It enables me to link from individual images, so I don't need to do flashbacks, etc. Just link to the previous part of the storyline in a particular image.
I've also done things like linking between seperate "realities" in the story, by clicking on one image in one "world" to take them to another.
Today, I realized another advantage. I love to do things in color---a superhero comic in black and white misses the four-color pulp feel that makes it such an enjoyable excess of absurdity---black and white is too subdued to get the superhero "feel" in my (American-centered) opinion.
But that takes too long for a daily strip. (I know Clan of the Cats comes close. And I bow in admiration for that strip.) But I just realized....
I almost always have a new panel every day, just not a new page every day. I can put it out on my front page as a "teaser" on days I'm not updating---or make it a "reward" for voting for me in various lists---so they can see what's coming---something that those who scan the entire page can't, unless they finish one part of the page, scan and upload it, before another.
Very much like Scott McCloud's MORNING IMPROV, which adds one new image a day, I could make it an everyday thing to have new art out there, even though I need two days to finish a new page.
Those are the pros of doing each panel on a page as a seperate image.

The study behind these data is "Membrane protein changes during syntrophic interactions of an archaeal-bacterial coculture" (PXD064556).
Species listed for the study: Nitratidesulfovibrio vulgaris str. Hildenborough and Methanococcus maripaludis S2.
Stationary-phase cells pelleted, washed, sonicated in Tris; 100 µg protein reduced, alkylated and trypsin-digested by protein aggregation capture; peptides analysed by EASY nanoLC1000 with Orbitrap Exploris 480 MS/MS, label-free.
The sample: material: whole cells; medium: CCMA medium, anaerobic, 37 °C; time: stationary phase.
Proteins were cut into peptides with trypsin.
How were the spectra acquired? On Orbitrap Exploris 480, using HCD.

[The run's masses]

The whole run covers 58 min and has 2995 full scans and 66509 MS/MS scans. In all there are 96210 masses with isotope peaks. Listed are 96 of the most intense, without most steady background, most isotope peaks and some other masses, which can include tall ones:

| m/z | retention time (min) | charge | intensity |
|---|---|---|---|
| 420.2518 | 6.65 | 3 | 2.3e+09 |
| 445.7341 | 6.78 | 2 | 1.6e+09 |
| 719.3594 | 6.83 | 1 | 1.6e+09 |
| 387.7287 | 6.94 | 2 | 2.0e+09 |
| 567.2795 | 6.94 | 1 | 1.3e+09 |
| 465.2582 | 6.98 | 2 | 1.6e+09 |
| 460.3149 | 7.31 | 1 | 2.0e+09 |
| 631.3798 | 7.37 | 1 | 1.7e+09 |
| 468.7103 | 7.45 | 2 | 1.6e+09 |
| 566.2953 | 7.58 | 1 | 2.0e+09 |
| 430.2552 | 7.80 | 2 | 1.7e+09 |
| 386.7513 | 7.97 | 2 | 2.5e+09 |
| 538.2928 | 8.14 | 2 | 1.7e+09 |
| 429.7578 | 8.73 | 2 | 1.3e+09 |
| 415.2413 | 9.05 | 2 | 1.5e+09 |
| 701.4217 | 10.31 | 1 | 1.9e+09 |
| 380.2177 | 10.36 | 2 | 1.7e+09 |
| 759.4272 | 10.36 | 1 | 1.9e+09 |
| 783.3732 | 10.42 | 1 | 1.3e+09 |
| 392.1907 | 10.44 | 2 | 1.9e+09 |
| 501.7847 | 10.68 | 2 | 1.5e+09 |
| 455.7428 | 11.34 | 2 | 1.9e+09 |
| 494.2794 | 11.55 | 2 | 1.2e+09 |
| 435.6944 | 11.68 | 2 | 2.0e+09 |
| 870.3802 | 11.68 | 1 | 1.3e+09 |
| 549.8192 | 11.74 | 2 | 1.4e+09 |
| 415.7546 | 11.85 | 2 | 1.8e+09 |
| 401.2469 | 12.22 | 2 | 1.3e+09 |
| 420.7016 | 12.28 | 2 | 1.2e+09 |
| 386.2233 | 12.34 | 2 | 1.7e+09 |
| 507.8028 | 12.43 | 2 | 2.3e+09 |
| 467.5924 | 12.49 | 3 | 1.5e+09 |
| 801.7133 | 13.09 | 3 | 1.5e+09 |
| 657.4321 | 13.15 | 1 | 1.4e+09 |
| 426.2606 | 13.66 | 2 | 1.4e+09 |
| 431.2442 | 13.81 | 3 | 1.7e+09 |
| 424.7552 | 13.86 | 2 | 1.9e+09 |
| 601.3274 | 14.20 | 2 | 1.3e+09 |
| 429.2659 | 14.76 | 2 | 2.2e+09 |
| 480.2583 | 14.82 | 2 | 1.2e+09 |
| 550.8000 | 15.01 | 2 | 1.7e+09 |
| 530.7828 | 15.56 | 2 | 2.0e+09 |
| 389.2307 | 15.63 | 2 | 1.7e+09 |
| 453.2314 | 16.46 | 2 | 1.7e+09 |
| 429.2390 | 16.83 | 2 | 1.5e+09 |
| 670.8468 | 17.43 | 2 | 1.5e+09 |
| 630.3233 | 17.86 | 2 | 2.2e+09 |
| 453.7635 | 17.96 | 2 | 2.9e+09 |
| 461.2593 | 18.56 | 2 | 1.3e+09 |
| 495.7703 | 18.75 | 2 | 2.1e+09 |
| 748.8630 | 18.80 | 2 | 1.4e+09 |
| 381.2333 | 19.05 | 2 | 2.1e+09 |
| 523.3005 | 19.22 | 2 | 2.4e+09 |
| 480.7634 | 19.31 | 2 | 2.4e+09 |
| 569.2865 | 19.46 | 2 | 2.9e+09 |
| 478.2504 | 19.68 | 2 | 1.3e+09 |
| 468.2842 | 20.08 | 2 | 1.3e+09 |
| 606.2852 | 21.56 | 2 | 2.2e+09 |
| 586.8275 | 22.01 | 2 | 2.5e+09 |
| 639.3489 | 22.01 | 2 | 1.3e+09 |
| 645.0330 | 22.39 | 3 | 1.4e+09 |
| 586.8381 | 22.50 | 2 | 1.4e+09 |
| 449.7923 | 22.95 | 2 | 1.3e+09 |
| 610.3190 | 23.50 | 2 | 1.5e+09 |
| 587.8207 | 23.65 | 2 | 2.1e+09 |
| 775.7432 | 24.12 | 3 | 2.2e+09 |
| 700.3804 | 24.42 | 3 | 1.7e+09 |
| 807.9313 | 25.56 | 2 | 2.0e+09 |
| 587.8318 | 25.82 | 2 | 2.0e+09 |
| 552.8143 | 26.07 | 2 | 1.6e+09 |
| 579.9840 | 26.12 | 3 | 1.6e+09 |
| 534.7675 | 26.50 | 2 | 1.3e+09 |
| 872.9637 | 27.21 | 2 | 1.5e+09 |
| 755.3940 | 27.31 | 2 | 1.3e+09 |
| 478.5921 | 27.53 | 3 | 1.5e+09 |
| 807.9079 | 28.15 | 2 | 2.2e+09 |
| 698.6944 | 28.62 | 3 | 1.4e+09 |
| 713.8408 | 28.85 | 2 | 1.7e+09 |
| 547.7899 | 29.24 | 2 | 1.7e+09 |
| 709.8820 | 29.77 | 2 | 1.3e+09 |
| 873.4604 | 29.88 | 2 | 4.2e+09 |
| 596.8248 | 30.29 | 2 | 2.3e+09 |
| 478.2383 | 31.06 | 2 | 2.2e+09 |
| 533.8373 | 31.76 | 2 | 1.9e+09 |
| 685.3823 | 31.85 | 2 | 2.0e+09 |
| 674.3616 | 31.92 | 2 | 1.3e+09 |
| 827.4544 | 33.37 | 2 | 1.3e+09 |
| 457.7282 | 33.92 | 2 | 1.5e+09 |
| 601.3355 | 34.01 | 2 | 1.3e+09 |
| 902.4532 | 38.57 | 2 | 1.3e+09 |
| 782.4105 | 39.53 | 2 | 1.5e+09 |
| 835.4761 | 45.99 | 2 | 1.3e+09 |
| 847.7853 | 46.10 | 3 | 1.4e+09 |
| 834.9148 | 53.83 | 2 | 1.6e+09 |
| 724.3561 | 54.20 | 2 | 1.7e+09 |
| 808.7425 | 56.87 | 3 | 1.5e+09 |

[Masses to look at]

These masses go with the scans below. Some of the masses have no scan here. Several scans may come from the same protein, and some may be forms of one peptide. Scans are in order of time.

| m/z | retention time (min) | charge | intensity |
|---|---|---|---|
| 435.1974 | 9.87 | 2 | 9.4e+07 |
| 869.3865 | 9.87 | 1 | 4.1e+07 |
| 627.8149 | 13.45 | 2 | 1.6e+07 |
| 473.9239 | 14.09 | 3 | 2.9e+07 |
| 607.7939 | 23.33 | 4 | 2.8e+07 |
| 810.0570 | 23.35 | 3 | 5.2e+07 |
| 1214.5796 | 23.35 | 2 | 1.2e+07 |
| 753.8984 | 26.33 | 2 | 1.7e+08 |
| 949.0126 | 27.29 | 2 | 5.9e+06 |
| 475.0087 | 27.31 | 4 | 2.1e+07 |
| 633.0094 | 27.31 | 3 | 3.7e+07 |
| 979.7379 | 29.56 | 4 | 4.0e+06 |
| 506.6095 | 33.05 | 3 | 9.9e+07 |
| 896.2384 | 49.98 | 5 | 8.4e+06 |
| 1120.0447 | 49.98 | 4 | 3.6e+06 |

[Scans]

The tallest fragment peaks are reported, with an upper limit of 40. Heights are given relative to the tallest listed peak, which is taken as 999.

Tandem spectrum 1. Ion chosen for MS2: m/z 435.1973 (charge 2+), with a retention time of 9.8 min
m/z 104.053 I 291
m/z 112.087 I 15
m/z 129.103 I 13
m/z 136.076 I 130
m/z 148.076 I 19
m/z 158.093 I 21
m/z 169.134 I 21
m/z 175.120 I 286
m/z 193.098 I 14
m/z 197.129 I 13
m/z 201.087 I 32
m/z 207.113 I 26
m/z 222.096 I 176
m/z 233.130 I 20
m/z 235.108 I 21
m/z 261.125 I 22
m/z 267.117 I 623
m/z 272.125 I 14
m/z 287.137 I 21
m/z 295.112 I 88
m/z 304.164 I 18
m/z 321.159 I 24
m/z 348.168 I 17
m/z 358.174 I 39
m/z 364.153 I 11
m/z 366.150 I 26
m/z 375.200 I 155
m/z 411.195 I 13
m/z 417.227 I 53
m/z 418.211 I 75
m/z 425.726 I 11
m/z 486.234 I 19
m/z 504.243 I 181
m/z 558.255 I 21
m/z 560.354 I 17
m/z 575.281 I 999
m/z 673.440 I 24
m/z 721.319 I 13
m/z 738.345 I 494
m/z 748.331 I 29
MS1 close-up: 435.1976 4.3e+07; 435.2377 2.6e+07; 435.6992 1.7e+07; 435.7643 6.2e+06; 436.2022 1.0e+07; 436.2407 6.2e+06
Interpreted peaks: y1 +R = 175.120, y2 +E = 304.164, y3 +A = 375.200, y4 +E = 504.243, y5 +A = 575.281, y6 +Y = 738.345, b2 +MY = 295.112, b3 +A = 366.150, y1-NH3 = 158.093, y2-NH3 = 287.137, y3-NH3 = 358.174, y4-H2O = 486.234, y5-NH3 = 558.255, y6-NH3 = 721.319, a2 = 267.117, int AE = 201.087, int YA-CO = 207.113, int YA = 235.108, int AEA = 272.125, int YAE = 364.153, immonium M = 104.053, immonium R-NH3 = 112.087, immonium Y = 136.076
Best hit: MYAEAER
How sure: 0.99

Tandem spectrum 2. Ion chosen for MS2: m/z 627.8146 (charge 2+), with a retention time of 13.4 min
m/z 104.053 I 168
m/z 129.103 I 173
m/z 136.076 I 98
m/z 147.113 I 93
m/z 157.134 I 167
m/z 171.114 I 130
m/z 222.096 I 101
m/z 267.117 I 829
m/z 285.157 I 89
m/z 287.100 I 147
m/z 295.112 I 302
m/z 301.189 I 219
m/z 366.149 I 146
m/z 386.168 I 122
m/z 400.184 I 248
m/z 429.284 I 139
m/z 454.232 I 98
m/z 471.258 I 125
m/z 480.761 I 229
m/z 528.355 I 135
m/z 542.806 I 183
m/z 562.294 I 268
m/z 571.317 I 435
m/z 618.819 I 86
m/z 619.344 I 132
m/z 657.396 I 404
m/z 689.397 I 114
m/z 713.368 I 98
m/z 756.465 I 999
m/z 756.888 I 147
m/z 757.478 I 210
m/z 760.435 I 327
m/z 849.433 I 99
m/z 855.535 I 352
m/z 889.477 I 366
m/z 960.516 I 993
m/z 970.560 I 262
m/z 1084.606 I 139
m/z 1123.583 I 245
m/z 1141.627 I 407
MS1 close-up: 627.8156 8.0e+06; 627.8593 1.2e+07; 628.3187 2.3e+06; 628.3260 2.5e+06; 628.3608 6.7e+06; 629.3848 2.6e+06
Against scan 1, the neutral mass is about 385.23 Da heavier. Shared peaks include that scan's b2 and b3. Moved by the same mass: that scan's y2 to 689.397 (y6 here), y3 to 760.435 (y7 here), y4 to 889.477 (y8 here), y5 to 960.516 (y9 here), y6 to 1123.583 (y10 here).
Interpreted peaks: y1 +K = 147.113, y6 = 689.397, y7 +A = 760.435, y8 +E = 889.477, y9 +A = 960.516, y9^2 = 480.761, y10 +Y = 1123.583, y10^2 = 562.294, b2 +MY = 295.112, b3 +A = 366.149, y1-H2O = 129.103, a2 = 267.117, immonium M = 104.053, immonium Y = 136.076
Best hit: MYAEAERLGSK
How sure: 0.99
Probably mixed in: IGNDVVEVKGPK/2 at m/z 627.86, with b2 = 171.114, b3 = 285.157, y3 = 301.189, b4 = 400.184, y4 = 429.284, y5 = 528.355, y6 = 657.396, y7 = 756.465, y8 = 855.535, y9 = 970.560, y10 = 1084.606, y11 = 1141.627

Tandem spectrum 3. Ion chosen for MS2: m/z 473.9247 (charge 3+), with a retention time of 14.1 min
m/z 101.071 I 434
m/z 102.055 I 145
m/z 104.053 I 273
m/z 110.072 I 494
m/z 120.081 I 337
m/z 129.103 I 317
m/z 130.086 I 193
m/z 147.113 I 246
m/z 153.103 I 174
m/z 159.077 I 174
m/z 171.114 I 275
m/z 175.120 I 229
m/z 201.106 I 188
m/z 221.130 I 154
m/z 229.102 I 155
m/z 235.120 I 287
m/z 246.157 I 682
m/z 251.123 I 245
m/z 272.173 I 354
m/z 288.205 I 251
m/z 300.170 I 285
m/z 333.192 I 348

The cons:
It requires some basic knowledge of html and tables. Not much, but a little.
It's okay to vary the size of the panels, but it does make it harder---not impossible, but harder---to have one panel in the foreground of another.
The larger panels will load slower.
Nevertheless...I'm surprised more comics do not load the panels as seperate images, rather than wasting the bandwidth loading the "gutters" and the page as one giant image.
Comments?---Al of http://mindmistress.keenspace.com

 Al Schroeder III of MINDMISTRESS---think the superhero genre is mined out? Think there are no new superhero ideas? Think again.

Al Schroeder's picture

[quote:386304af1f="atcooper"]I meant to mention this before but plain forgot to... the use of linking you mention is something I was curious about too. It allows for some interesting possibilities in story telling. I am really glad to see someone thinking along the same lines.

Using it as a technique would be something like what happens in Pulp Fiction or Magnolia, or in the literary world, Faulkner's The Sound and The Fury.

Besides, it's just EASIER.
Why retell Batman's origins ten zillion times? Why not just link back to the original panels? It's easier, saves redrawing, saves a lot of stuff...
Comics have footnotes and awkward retellings all the time. Why bother? Link, link, link.
Also, it's an interesting way to do two viewpoints, as I did in my last storyline, where I could contrast inner/outer worlds.